and the Malayan region. In this
they differ from all other bird,
which Invariably sleep with the head
turned tallward over the back and
the beak thrust In among the feath
ers between the wing and the body,
not under the wing, as Is common
ly believed No explanation has
ever been offered to account for this
strange habit. It is followed even
bv the penguins, wherein the feath
ers are so short as to fail complete
ly to cover even the back. Owls
are, perhaps, the only exception to
And. by the way, the only other
animals which thus turn the head
backward after this fashion during
sleep are certain peculiar tortoises
known as "side neck" tortoises Cer
tain blrd sleep while resting on one
leg This curious pose is woll seen
In long-legged birds, like storks and
gulls DuCkS generally sleep on
Open water, and to avoid drifting
shoreward, and therefore Into the
d-incor gone, they keep constantly
paddling with one foot, so that the
body always is circling round the
chosen sleeping area.
Tho sloths sleep suspended by
their feet and the head tucked In
between the. forelegs The no less
remarkable African pottos, or Blow
lemurs, assume a similar pose, but
they attach themselves to a venicsj MS
instead of a horizontal bough, so H
that the body rests with the head K
upward. No animal, save man, Rl ' '"
sleeps upon his back. Kt''"
Some animals are said never te TCp
sleep, and this Is because the eyes g-.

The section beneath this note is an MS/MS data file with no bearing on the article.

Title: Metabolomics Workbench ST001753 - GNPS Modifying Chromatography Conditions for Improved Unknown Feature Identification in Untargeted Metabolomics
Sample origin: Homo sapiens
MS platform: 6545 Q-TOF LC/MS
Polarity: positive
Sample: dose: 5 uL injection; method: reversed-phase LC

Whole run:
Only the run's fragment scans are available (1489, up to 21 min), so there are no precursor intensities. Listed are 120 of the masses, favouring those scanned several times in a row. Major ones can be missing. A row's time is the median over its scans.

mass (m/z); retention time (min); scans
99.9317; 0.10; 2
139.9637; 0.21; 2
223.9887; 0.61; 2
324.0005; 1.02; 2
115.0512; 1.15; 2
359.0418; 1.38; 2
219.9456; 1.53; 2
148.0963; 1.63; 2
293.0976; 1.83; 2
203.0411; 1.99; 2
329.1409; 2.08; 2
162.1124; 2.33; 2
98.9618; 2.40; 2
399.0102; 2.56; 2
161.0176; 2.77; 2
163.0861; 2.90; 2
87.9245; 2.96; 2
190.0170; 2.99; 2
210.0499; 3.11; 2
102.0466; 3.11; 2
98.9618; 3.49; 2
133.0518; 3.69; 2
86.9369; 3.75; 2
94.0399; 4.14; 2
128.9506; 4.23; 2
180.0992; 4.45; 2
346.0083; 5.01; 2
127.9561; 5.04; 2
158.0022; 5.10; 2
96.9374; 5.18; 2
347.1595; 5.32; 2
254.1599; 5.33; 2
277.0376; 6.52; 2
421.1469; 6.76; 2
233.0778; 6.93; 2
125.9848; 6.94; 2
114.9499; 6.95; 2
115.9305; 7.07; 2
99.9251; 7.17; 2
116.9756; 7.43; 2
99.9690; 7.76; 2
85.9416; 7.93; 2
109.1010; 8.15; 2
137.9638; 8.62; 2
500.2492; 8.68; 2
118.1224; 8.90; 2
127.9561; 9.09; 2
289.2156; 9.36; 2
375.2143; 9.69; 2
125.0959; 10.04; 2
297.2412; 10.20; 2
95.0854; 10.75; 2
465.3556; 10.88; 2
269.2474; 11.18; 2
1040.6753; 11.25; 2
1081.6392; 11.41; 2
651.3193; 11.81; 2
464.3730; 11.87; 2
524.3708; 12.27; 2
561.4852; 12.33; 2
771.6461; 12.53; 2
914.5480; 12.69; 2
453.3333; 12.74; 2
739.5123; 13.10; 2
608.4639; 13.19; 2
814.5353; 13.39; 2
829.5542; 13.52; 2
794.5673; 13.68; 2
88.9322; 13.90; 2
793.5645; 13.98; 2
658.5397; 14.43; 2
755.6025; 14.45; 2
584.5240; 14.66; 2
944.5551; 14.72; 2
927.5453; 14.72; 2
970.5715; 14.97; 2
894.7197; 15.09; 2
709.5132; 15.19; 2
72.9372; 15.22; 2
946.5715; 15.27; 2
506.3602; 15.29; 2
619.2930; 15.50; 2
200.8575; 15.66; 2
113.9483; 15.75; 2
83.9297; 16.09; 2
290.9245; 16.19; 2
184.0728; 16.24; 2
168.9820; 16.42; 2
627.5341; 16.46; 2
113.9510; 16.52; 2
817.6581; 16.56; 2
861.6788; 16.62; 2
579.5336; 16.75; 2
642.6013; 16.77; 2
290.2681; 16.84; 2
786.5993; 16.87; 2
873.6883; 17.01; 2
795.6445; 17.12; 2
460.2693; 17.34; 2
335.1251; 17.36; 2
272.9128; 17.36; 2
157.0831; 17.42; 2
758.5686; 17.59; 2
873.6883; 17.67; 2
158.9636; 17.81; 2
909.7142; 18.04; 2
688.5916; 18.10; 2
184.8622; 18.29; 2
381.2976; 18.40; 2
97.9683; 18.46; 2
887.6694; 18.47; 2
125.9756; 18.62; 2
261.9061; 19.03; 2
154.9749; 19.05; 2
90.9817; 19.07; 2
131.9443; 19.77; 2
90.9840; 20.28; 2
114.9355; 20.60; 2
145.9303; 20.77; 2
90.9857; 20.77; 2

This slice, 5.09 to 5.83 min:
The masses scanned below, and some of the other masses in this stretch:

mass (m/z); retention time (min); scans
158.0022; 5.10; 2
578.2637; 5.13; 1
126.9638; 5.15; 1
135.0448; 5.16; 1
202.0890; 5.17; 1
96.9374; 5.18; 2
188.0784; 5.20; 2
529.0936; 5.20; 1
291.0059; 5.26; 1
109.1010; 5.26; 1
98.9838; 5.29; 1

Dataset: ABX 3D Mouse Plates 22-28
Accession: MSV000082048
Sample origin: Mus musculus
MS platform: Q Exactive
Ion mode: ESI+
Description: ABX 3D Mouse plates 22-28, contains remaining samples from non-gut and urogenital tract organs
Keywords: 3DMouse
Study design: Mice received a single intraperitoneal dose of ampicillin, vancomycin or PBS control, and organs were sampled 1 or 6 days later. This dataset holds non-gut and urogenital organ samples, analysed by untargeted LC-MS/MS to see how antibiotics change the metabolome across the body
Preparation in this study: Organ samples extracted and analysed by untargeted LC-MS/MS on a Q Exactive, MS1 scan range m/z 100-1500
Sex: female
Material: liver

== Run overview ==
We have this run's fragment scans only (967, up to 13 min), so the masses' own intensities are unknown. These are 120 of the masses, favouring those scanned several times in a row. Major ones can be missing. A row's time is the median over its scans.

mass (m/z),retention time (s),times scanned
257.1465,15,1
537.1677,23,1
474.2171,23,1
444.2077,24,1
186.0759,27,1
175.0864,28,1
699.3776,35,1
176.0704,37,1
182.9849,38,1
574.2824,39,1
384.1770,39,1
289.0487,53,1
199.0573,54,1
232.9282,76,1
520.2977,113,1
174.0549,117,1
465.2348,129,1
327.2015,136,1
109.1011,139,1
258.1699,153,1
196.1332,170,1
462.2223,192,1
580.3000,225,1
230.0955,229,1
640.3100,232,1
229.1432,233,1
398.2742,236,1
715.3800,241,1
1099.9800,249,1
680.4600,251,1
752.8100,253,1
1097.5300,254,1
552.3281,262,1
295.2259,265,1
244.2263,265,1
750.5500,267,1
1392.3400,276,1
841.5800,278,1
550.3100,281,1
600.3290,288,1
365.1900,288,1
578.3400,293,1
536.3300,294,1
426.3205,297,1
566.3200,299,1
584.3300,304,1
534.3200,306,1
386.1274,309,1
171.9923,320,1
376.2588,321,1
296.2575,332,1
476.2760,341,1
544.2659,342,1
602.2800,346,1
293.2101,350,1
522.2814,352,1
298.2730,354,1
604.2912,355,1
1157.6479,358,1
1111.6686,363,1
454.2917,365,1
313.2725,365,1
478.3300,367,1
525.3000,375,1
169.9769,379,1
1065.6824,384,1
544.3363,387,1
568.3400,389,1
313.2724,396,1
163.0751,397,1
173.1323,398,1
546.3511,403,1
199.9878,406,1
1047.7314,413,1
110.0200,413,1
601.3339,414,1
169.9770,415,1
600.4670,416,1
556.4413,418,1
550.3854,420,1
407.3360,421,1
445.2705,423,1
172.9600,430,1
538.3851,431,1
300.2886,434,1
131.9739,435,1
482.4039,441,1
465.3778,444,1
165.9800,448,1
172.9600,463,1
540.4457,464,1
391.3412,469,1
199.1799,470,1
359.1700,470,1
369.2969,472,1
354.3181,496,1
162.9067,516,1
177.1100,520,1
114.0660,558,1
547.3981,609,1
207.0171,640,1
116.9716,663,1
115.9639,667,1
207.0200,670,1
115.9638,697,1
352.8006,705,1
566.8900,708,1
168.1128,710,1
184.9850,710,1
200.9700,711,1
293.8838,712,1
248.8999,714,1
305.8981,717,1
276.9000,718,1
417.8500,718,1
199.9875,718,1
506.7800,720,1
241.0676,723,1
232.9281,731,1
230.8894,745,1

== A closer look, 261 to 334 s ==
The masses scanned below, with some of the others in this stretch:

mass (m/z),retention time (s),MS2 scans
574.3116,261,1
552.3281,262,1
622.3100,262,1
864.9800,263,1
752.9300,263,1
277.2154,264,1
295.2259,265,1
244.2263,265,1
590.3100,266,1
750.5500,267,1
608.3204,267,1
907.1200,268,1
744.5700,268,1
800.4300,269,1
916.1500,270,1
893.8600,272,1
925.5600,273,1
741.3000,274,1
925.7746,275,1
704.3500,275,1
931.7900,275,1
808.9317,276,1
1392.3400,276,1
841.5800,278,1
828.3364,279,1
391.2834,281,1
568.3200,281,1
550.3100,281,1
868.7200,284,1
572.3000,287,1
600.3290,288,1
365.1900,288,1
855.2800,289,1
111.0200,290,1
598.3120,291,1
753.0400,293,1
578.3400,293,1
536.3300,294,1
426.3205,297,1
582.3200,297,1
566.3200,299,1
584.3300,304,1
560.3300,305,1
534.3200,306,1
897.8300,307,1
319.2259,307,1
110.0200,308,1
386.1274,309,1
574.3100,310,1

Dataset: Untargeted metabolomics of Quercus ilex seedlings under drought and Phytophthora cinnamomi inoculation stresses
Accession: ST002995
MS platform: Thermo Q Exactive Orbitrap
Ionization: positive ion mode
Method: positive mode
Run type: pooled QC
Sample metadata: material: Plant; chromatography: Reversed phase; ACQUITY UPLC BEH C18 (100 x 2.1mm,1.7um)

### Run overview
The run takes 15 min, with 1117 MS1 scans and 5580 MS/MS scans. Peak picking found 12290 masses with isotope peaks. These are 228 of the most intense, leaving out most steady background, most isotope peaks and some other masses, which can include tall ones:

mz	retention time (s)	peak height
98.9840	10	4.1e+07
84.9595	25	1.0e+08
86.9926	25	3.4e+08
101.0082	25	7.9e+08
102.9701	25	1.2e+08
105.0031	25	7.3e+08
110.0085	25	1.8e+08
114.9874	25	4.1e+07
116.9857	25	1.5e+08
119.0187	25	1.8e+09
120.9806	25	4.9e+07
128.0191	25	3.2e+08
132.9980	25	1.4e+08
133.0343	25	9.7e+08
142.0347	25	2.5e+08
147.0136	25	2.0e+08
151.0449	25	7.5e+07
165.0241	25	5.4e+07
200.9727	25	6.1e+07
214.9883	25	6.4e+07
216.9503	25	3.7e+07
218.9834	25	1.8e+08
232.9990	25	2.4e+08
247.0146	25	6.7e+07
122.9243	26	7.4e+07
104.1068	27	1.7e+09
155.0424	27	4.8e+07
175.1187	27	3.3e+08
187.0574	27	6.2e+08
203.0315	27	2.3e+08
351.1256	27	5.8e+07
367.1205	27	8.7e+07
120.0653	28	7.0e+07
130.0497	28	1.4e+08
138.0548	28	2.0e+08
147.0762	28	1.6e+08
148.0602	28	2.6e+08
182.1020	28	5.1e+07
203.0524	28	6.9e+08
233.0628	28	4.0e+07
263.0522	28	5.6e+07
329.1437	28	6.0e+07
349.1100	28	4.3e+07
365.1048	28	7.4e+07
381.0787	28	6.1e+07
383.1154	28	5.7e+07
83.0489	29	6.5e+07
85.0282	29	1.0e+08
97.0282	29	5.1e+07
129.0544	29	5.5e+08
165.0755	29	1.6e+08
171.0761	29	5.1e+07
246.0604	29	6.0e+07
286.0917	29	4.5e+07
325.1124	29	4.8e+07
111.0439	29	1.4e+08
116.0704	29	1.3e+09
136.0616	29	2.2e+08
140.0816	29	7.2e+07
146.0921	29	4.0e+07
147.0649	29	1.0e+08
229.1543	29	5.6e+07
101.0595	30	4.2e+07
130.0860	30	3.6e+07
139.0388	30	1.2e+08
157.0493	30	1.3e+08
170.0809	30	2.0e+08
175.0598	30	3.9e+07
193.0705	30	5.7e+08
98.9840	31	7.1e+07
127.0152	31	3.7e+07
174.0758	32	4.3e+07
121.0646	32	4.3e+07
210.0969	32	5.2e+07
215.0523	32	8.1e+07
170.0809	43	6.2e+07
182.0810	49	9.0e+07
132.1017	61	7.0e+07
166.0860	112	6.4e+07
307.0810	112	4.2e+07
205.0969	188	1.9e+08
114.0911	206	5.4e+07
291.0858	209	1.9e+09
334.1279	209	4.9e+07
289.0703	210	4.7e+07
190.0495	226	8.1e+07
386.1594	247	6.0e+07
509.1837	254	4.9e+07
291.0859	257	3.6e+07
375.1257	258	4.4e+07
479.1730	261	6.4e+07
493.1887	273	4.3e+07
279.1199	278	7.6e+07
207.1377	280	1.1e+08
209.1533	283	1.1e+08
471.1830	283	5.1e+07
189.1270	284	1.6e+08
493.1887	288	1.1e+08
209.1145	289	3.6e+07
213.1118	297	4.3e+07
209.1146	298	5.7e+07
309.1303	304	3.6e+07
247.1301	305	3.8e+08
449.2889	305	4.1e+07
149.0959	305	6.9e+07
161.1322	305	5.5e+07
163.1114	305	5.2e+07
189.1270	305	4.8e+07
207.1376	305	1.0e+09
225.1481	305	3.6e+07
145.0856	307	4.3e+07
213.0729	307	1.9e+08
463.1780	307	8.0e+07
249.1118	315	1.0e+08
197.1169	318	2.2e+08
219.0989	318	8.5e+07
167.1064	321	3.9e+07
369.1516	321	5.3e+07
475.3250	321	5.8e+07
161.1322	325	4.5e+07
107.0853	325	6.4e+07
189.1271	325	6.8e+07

are never closed. The hares, snakes K
and fishes are commonly supposed JB I
to enjov this unenviable distinction- K
The notion is, however, quite erro- Kg '
neous. Whales and their kin are gg
often quoted a sleepless creatures. -
It Is supposed that If they made this IB
mistake they would promptly $
As a rule, darkness induces sleep. R
With many animals, however, the m&
reverse Is the case, as with the bats
and owls, for example. The reversal V
of the usual order has been brought MX
about by the nature of the feeding E
habits. . i
Finallv one comes to the question, .
where does sleep begin? This Is hf RE
no means easily answered. One is faH
inclined to draw the line at the in- WX
sects But since all living things im
plants as well as animals display ifcp
periodical states of quiescence, per- mi
nnp we shall be near the truth in E
regarding sleep as universal among fe,
living things. Tn the case of plants
It is enforced by darkness, save W R,
the case of many bacteria and fungi. 1
which, like evil deeds, grow under
the covar of darkness. kh.
How to Be 100 Years Old. &
Celebrating her 102d birthday
down in Philadelphia a few days
ago. Aunt Mary Bender, with hair 4fc
not vet wholly gray, and with
strength enough to do her share of TO
the work, told how to keep young E
in spite of time. p
"Just take care of yourself and
nature will do tho rest. Karly to WM
bed and early to rise. Be careful
what you eat Look on the bright E
side of things and keep busy." g
Aunt Mary ought to know. Her IS
granddad lived to be 104. and both Hfc.
of her parents crowded the century g,
"Keep busv!" There you have the n
big end of the recipe. Of course. g .
you must also try to keep healthy R.
that Is, you mustn't wilfully abuse K
the body God gave you.
But to keep busy, to keep inter- m
ested in congenial and useful serv- Sf
Ice is the main thing Idleness
kills Fretting .oils. Grinding on ..
and In the machinery kills. But
Wholesome, interesting, wcll-var.ea
work that never kills. ,R..'